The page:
Cancer and loss. They go hand in hand. They just do.
Of course there was other hard stuff too. Like politics, for instance. No need to say more. For now anyway. (Vote! I will say that.)
There were also two more cancer biopsies for me. Once a cancer patient, always a cancer patient. Thereafter, you’re sort of like a science experiment gone bad. Medical people continue to inspect, study, analyze and hypothesize about your body. One of those biopsies was positive. One negative. Bottom line, I am still NED. Still NED and still a little pissed off too, and that is okay.
You are allowed to feel pissed off (or however else you are feeling) too. I mean, who in her/his right mind would not be pissed off about cancer from time to time?
Lots of good stuff happened during the past decade too, of course. All three of my kids got married (two out of three subsequently migrated across the country), there was another college grad, there were new careers started (and my teaching one ended) and let’s not forget the beginning of this little old blog!
Speaking of…there will be a ten-year blogging milestone in September! I know, it’s hard for even me to believe. I must start thinking of some cool way to mark that occasion.
I also wrote and published my books. No small feat for this procrastinator.
Now, before you stop reading, let’s look forward.
Changing out the calendar to a new year is always nice. Fresh starts. Clean slates. Resolutions. Wait, strike the latter. I don’t do those anymore. (Do you?) New possibilities. Hope.
I think each new year, each new decade is mostly about that. Hope. After all, we humans are hopeful creatures. Most of the time anyway.
Looking forward means different things to each of us. I’m excited for what might be, well, the good things that might be, of course.
A few of those good things center around writing which means these good things center around YOU, Dear Readers. There will be plenty more blog posts and hopefully another book. (I need to get crackin’.)
Btw, comments suggesting what you want to read about here on the blog are welcome. I read every comment left in this space and promise to consider all suggestions.
More good things to look forward to during the coming year(s) are new friendships. New pets. New places to visit. Familiar places to revisit. Dear Hubby’s retirement. New things to learn. More books to read. And so much more. I hope.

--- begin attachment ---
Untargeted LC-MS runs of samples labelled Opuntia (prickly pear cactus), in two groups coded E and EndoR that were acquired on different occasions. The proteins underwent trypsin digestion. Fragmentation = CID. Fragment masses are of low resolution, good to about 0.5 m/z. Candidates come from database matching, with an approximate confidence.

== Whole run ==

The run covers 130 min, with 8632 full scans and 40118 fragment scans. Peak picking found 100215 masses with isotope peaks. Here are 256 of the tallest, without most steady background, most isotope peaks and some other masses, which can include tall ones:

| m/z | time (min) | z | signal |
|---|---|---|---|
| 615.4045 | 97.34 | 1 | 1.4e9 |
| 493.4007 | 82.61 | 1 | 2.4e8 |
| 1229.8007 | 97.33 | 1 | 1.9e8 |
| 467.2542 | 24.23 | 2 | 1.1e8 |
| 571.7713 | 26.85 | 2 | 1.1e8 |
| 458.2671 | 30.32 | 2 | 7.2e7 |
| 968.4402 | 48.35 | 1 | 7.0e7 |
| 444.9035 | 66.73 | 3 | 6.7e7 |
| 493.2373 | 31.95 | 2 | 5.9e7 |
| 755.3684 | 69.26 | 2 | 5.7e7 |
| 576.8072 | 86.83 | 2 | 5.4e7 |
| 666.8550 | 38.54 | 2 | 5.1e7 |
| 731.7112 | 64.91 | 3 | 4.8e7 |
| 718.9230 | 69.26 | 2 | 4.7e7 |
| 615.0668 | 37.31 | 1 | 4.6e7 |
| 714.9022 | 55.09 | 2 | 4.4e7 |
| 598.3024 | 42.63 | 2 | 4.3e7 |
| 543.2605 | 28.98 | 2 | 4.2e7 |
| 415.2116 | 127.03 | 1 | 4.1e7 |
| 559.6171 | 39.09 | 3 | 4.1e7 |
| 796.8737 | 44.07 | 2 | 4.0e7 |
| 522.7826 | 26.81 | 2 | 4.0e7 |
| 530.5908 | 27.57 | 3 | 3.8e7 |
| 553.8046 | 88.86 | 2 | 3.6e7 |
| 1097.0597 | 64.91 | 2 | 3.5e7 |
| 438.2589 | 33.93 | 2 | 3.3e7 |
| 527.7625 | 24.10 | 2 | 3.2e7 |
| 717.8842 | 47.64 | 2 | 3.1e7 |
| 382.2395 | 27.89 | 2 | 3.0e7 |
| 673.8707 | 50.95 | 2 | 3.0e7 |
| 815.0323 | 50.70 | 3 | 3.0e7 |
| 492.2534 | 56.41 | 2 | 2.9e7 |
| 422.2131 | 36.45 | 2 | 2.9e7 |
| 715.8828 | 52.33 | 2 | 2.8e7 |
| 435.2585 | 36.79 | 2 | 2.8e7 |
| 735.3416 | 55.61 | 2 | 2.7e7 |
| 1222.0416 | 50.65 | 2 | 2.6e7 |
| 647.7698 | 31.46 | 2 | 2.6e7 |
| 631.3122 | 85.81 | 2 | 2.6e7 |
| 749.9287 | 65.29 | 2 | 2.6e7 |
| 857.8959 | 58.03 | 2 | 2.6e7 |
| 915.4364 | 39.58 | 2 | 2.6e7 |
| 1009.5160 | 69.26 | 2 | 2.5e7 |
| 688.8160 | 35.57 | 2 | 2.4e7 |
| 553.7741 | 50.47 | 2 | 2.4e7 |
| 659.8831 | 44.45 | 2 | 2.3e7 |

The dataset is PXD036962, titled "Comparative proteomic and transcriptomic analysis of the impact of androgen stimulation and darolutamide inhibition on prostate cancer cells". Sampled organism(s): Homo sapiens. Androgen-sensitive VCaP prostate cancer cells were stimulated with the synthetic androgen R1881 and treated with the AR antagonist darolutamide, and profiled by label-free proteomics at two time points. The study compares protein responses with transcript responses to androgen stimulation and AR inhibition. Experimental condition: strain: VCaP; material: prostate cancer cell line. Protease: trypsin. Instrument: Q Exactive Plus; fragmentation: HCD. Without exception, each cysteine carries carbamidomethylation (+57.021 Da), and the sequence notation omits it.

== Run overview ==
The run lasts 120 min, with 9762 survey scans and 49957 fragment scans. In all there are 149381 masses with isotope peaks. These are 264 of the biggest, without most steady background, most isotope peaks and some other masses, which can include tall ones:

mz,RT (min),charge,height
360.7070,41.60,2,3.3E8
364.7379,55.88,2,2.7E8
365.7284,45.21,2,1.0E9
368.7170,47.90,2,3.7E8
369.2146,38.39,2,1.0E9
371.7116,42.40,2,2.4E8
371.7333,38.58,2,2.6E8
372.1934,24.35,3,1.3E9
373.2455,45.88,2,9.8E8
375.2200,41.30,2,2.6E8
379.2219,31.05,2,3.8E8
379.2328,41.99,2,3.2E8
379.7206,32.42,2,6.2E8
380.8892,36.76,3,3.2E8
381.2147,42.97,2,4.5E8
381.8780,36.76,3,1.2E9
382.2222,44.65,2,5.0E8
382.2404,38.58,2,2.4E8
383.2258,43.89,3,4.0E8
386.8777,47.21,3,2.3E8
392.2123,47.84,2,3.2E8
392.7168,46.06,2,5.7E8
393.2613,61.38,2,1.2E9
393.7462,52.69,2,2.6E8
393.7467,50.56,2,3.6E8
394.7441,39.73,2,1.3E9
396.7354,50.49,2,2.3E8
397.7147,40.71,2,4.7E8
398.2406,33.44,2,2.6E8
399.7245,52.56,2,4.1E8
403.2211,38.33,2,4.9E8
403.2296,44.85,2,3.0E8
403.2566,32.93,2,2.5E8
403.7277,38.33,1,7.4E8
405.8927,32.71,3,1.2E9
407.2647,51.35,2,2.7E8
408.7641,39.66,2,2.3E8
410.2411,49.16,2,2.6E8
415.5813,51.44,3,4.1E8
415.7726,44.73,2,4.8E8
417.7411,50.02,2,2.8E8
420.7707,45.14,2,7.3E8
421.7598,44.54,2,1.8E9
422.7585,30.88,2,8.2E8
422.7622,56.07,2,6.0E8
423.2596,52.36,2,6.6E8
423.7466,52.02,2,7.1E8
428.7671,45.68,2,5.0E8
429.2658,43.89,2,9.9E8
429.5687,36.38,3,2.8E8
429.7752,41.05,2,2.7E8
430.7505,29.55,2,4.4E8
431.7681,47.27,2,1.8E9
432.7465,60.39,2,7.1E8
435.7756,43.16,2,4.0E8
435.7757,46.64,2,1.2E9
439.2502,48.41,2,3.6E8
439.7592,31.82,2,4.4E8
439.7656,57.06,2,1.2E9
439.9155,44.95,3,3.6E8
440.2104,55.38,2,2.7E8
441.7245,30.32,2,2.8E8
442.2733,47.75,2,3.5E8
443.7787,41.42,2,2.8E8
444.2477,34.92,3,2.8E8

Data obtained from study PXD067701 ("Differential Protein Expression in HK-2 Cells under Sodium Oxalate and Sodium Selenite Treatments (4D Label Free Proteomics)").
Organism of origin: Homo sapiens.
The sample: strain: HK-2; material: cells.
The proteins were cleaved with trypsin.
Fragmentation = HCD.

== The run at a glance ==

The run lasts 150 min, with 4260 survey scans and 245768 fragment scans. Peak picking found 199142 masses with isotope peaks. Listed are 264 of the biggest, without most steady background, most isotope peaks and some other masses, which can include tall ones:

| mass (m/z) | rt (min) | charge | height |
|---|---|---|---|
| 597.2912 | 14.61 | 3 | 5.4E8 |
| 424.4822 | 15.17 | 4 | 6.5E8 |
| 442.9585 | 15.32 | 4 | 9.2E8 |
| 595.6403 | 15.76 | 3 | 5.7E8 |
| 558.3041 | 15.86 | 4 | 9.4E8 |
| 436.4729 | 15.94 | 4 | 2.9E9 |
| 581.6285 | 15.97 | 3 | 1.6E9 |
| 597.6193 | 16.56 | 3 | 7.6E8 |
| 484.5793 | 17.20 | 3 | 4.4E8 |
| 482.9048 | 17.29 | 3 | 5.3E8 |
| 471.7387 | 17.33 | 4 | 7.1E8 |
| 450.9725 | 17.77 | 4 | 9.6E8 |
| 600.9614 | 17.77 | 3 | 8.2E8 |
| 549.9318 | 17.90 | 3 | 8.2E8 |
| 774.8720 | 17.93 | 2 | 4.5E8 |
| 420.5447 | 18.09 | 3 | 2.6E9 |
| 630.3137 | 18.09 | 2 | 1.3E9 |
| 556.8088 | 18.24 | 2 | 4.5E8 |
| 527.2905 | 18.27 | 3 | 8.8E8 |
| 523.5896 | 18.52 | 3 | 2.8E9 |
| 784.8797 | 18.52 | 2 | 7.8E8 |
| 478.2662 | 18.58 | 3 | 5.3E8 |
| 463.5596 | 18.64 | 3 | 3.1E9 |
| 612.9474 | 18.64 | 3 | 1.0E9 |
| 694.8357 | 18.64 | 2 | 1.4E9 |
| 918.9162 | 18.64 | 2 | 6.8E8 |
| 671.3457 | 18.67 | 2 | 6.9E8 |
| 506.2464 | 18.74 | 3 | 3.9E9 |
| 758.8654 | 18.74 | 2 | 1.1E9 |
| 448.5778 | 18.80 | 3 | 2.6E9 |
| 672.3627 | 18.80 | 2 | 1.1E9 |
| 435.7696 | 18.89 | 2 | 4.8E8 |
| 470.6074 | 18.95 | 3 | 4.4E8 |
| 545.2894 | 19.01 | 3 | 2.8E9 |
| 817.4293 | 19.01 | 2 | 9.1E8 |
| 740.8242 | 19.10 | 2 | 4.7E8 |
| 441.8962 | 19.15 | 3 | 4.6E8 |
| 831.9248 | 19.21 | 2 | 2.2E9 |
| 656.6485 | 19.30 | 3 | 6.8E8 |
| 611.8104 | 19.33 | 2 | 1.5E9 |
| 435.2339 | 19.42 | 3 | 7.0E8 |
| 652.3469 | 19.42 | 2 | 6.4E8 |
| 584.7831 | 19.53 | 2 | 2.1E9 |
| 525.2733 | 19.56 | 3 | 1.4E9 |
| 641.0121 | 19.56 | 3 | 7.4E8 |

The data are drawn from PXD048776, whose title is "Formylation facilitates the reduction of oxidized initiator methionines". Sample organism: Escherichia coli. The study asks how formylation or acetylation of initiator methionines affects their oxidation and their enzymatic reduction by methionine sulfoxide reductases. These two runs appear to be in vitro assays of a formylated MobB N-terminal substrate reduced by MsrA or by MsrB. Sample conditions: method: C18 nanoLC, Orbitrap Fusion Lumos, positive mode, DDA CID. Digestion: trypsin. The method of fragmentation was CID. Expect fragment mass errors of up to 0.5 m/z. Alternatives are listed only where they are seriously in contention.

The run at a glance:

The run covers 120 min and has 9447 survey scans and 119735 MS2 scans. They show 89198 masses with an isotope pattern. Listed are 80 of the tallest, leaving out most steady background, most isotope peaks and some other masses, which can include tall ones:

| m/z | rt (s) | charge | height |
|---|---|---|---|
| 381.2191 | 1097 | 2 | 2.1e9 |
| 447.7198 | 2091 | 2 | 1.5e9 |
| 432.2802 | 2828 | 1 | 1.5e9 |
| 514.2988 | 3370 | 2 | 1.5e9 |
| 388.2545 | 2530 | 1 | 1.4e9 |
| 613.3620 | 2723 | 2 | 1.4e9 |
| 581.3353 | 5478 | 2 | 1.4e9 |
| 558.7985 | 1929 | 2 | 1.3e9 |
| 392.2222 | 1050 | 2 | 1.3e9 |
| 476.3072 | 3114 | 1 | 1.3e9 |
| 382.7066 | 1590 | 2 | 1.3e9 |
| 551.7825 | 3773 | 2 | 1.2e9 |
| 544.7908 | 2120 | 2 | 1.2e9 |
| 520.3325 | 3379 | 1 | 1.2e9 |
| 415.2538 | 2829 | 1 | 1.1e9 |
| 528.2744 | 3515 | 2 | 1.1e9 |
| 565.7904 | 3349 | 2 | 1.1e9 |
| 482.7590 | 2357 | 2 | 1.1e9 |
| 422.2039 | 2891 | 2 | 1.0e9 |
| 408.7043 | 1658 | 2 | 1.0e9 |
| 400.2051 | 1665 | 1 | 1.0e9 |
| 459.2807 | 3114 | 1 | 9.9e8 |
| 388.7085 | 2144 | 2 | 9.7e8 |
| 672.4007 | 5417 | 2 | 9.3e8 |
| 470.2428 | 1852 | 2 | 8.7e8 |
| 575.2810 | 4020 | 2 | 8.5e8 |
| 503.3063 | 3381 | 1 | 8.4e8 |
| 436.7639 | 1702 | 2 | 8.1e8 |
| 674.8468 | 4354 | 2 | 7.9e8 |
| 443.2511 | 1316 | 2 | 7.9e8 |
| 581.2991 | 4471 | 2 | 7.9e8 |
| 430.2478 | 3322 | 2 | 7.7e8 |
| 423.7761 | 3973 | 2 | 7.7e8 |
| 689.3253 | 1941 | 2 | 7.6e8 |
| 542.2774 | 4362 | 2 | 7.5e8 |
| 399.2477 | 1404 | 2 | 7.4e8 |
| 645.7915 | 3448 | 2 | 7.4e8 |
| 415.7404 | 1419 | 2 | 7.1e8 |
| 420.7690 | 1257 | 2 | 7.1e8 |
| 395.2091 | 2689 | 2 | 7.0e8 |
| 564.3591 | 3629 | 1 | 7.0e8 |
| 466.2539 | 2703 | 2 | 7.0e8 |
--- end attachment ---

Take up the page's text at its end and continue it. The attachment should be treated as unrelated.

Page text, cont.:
Sure, 2020 will bring more unpleasant cancer fallout. For starters, there will be another major surgery this spring. I’ve finally made my decision about what to do regarding the implant rupture situation. I’ll tell you about that later ‘cuz I am choosing not to think about all that quite yet.
I must mention that I’m so grateful our dear Sophie is still here as we begin 2020. She’s nearly 14, and I know all too well that her time with us is limited now. She’s teaching me a thing or two about growing old. I intend to make her final months, years or whatever amount of time we are yet granted with her, her best time yet. I want it to be the time during which she feels most loved, and I vow to think of her rather than me when tough decisions must be made.
In closing, I want to again say, thank you for reading Nancy’s Point in 2019. I’m grateful. A handful of you have been reading for nearly the entire past decade and for you, I feel an immense sense of gratitude. If you’re new here, welcome.
As we move forward together into 2020, remember, I see you. I hear you, and I care about what you have to say.
Wishing you and yours a wonderful New Year! May 2020 and beyond be kind to you. May it be kind to us all.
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What was one of your best moments this past decade?
What was one of your biggest challenges?
What’s something you’re looking forward to in 2020?
What do you want to read more about here on the blog in 2020?